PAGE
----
No, no, he said. His gaze skittered oddly across her features, as
though following the flight of a bug he hoped to swat.
You can help me, miss. Im sure you can.
Im sorry, she repeated, nervous not only that her incompetence
would be spotted (what did she know of boning or figured broché?) but that
the clerks would be mad at her for meddling.
But you see, said the man, leaning over the counter so that
Frieda smelled his oversweet breath, Im aiming to surprise a lady friend.
Naturally, I wasnt able to ask her size. But you look just about her
dimensions. The salesclerk, if I may say, is a bit too saggy in the bosom.
He stretched saggy to sound exactly like its meaning, and Frieda
couldnt stifle a rising laugh.
Would you mind terribly telling me your size? he said. I lack
any experience in these matters.
His voice was cultured, Frieda thought, the kind of voice that could
get away with talking French words like amour and sonata (or was that
Spanish?). He had a moth-eaten attractiveness, his features clearly hand-me-
downs from a previous, more vital self. His eyes were the color of tarnished
Eaton, he said. George Eaton. Would you help me?
The first and last rule in the Jordan Marsh manual: The customer
must always be served. Frieda told the man her measurements.
Soon enough she found herself wrapping a large package of their
priciest hand-embroidered undergarments: fine albatross, in slow-burn
shades of rose. Grace Fitzroy, whod booked the sale, took the finished
bundle and gave it, Frieda saw, to Eaton.
But instead of heading left, toward the bank of elevators, he turned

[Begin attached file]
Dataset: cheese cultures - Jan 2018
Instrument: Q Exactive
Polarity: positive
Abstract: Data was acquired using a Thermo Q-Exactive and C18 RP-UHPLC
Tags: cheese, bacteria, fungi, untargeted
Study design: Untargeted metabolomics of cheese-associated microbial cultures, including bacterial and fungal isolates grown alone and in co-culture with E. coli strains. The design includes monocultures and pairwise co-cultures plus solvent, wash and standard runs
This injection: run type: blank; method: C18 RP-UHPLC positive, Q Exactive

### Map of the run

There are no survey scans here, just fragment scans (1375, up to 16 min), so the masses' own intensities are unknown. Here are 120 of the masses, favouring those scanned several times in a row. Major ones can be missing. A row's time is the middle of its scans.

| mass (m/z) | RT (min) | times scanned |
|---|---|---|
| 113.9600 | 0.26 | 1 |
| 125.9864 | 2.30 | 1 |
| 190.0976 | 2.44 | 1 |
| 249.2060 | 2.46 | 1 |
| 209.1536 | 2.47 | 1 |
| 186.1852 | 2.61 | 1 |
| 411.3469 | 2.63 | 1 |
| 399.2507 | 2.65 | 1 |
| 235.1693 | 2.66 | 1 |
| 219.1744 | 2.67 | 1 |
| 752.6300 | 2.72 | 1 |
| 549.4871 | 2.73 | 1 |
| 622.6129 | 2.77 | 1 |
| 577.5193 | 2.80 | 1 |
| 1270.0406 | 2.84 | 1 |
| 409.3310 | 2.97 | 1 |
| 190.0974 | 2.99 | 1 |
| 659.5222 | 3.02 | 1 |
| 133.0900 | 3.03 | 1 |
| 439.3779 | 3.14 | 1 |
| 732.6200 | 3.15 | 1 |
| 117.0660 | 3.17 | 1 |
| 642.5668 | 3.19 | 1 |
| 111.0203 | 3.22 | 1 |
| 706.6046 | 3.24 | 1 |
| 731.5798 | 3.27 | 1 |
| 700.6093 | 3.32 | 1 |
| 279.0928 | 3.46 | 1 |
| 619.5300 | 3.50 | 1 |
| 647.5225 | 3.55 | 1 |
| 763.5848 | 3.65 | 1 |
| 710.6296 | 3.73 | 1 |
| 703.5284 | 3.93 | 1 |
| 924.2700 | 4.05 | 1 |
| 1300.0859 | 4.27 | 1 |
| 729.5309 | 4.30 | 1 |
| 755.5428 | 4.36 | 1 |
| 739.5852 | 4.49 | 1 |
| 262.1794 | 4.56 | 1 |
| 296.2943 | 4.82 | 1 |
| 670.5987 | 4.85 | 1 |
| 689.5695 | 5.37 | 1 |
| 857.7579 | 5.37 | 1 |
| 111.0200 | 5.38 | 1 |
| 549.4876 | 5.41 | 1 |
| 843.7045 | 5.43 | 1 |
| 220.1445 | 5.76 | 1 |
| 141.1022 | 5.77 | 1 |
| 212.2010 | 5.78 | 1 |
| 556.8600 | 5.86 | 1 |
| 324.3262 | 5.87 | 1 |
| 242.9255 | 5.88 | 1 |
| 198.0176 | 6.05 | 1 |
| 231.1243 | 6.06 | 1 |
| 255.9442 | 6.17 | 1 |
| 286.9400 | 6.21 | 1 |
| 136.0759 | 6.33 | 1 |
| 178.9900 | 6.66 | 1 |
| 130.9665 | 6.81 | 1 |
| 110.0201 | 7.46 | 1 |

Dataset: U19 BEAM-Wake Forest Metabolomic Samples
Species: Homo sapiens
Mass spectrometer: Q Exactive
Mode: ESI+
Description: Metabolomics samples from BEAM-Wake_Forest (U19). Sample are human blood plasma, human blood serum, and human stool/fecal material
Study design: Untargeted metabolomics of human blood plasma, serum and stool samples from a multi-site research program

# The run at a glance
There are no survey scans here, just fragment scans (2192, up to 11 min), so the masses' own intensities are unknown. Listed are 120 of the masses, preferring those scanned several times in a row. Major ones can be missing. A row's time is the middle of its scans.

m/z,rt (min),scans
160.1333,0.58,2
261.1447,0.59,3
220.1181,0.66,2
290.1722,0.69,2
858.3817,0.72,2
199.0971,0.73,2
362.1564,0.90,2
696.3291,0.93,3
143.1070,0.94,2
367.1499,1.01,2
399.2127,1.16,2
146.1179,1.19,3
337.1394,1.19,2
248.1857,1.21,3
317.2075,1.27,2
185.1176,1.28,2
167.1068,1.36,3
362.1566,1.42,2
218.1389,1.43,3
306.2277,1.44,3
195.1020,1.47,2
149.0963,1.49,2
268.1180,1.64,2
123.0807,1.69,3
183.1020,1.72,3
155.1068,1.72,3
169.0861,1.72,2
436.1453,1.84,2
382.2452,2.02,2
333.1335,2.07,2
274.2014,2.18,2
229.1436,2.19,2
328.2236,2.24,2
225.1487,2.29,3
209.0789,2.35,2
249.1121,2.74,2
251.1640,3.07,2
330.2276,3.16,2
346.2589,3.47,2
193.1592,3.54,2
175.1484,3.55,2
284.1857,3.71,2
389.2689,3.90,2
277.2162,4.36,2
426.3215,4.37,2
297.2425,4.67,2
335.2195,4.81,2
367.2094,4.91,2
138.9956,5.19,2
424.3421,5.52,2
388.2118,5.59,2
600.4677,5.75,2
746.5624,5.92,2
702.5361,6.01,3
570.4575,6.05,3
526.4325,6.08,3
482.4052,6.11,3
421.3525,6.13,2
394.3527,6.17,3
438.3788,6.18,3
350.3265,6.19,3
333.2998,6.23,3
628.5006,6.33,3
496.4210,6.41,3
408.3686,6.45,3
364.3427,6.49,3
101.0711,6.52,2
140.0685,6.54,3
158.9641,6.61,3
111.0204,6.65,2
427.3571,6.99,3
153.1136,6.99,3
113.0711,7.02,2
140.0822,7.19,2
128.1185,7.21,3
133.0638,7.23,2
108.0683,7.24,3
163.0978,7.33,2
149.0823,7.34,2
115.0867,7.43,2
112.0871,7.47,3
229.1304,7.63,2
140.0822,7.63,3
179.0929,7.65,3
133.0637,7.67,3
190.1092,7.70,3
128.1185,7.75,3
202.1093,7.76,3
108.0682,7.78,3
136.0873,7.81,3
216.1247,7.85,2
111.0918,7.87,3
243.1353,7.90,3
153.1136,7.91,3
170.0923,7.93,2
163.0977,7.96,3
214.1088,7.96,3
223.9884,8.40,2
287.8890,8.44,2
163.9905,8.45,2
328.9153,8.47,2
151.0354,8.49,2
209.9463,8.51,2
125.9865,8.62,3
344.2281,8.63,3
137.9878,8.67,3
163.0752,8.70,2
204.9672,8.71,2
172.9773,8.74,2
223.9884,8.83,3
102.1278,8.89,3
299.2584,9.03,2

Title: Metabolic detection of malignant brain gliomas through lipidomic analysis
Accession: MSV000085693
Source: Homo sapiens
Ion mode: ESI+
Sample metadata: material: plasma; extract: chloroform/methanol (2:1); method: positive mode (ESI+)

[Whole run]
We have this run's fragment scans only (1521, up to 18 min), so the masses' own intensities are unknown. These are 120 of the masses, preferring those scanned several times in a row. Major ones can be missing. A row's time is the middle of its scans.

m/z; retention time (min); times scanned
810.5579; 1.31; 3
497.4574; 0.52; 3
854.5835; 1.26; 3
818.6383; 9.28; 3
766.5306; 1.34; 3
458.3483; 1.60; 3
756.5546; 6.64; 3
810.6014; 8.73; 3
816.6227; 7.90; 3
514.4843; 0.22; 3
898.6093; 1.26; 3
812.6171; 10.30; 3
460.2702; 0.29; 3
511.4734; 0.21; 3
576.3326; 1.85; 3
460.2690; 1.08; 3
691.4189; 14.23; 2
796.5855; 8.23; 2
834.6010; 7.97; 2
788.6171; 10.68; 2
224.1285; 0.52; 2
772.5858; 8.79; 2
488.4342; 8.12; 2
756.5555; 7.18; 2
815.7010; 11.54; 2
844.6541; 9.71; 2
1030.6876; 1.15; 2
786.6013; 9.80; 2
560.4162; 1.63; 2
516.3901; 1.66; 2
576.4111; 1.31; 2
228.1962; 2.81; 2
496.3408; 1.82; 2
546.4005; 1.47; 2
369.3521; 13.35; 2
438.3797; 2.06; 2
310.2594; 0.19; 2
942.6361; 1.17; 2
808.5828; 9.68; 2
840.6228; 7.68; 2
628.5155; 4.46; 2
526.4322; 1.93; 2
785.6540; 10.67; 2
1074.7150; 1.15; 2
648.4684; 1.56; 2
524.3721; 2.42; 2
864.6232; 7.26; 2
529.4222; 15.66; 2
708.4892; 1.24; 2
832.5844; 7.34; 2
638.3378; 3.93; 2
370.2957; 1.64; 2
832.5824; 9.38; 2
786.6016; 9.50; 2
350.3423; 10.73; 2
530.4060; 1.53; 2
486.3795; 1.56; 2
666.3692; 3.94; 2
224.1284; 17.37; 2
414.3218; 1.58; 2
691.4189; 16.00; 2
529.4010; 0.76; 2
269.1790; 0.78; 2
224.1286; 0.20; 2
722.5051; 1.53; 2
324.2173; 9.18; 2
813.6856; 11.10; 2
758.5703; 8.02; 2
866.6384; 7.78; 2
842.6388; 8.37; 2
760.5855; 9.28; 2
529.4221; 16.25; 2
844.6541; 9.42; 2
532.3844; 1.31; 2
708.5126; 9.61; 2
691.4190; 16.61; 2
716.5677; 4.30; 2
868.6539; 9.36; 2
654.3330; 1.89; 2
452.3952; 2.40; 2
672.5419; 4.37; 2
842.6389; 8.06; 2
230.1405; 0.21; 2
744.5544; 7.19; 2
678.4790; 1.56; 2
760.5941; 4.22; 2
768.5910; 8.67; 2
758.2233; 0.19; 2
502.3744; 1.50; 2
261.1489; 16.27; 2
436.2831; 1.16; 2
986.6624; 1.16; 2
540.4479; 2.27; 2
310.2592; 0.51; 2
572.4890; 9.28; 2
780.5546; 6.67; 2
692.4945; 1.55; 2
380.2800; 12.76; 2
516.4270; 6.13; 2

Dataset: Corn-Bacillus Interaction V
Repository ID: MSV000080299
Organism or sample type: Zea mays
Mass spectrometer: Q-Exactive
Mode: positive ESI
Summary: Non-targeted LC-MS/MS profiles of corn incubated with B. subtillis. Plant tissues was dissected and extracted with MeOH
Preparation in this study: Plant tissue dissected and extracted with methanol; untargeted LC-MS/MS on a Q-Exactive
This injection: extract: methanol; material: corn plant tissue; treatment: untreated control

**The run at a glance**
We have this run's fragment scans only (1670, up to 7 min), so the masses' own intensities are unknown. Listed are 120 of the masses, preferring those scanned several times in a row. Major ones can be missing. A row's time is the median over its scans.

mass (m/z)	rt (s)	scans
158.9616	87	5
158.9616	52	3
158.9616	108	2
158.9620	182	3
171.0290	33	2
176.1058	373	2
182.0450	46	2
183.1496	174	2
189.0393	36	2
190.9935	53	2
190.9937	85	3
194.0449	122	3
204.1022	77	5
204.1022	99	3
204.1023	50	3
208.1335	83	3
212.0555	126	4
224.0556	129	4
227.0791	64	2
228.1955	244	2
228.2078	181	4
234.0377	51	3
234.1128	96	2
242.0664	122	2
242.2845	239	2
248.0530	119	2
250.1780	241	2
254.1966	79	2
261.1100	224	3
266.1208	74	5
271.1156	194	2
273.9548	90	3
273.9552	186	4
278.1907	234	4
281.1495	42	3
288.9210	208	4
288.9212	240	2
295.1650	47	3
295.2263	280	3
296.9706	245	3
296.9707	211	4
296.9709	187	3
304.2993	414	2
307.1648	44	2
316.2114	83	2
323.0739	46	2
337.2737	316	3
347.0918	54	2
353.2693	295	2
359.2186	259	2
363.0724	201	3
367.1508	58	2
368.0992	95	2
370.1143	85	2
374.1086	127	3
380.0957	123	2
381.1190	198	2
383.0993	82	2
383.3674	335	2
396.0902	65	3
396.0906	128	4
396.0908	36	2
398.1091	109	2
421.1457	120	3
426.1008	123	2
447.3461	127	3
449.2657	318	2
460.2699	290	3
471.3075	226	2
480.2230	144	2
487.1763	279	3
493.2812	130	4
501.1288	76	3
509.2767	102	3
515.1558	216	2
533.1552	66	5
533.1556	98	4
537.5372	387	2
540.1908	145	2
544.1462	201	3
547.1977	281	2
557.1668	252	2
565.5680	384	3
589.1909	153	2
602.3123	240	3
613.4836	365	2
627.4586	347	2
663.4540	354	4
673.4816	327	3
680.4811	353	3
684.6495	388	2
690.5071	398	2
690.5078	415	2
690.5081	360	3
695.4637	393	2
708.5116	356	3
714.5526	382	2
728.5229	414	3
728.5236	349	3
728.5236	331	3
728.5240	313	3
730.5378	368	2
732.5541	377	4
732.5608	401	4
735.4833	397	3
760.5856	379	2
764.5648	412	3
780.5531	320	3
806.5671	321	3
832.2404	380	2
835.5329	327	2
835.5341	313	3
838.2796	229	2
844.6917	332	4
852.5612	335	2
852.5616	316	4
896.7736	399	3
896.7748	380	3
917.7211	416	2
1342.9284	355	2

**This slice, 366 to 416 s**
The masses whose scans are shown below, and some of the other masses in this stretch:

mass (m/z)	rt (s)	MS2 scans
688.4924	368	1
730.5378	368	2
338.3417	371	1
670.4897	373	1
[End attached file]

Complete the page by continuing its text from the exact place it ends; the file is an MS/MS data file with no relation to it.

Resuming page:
right and sauntered straight to Frieda. Atop the package sat his careful
note: For you, with the hope that I might see how they become you. Meet
me out front. Six oclock.
As soon as he was gone, Lou came rushing. You batty, Frieda?
Whyd you talk to him?
Hes a customer. He asked for my advice.
Not him, though. Hes notorious! Why didnt you mind my signal?
When Frieda professed ignorance, Lou had to explain that two
taps of the timepiece meant Watch out. The store teemed with disreputable
men. Next time, she admonished, tell him off.
Frieda couldnt fathom why the gifts should be returned hadnt
Eaton paid for them in cash? but Lou and Grace said she had to do it.
(Grace crossed herself: There but for God.) Obediently Frieda gave them up,
but kept as her secret where she planned to go at closing time. She exited
as usual by the employees alley door, then crept round, keeping in the
shadows. George Eaton was waiting by the main glass-door entrance,
whistling a nonchalant song. Whistling and waiting, just for her.
Frieda stood trembling ten minutes, fifteen studying this
man who wanted her. Eaton placidly tipped his hat to passersby, now and
again checked his pocket watch. She couldnt quite judge if he was dashing
or disturbing or if maybe there wasnt all that big a difference. How would it
feel to ask so boldly for what you wanted?
She took two jittery steps in his direction, then scuttled back to
shadowed safety. Her tongue turned edgy, sharp within her mouth. And her
heart, by the time Eaton shrugged and loped away, thumped so hard she
feared it might bruise.
Which is how she feels now, minus the doubt: Felix is no lewd
lurker preying on the guileless; hes a mensch, a U.S. Army private, ready to
brave the trenches Over There. (His uniform! Its manful, raspy feel.) Sure,
maybe shes loony theyve kept company but the once, which ended with
Frieda running off but something tells her he might be a keeper. She
knows it by the fierce, delicious tension in her joints. Her whole self is a
knuckle that needs cracking.
A Man Called Intrepid author dies aged 89(Dec 03 2013) William Stevenson, a journalist and author who drew on his close ties with intelligence sources to write two best-selling books in the 1970s, A Man Called...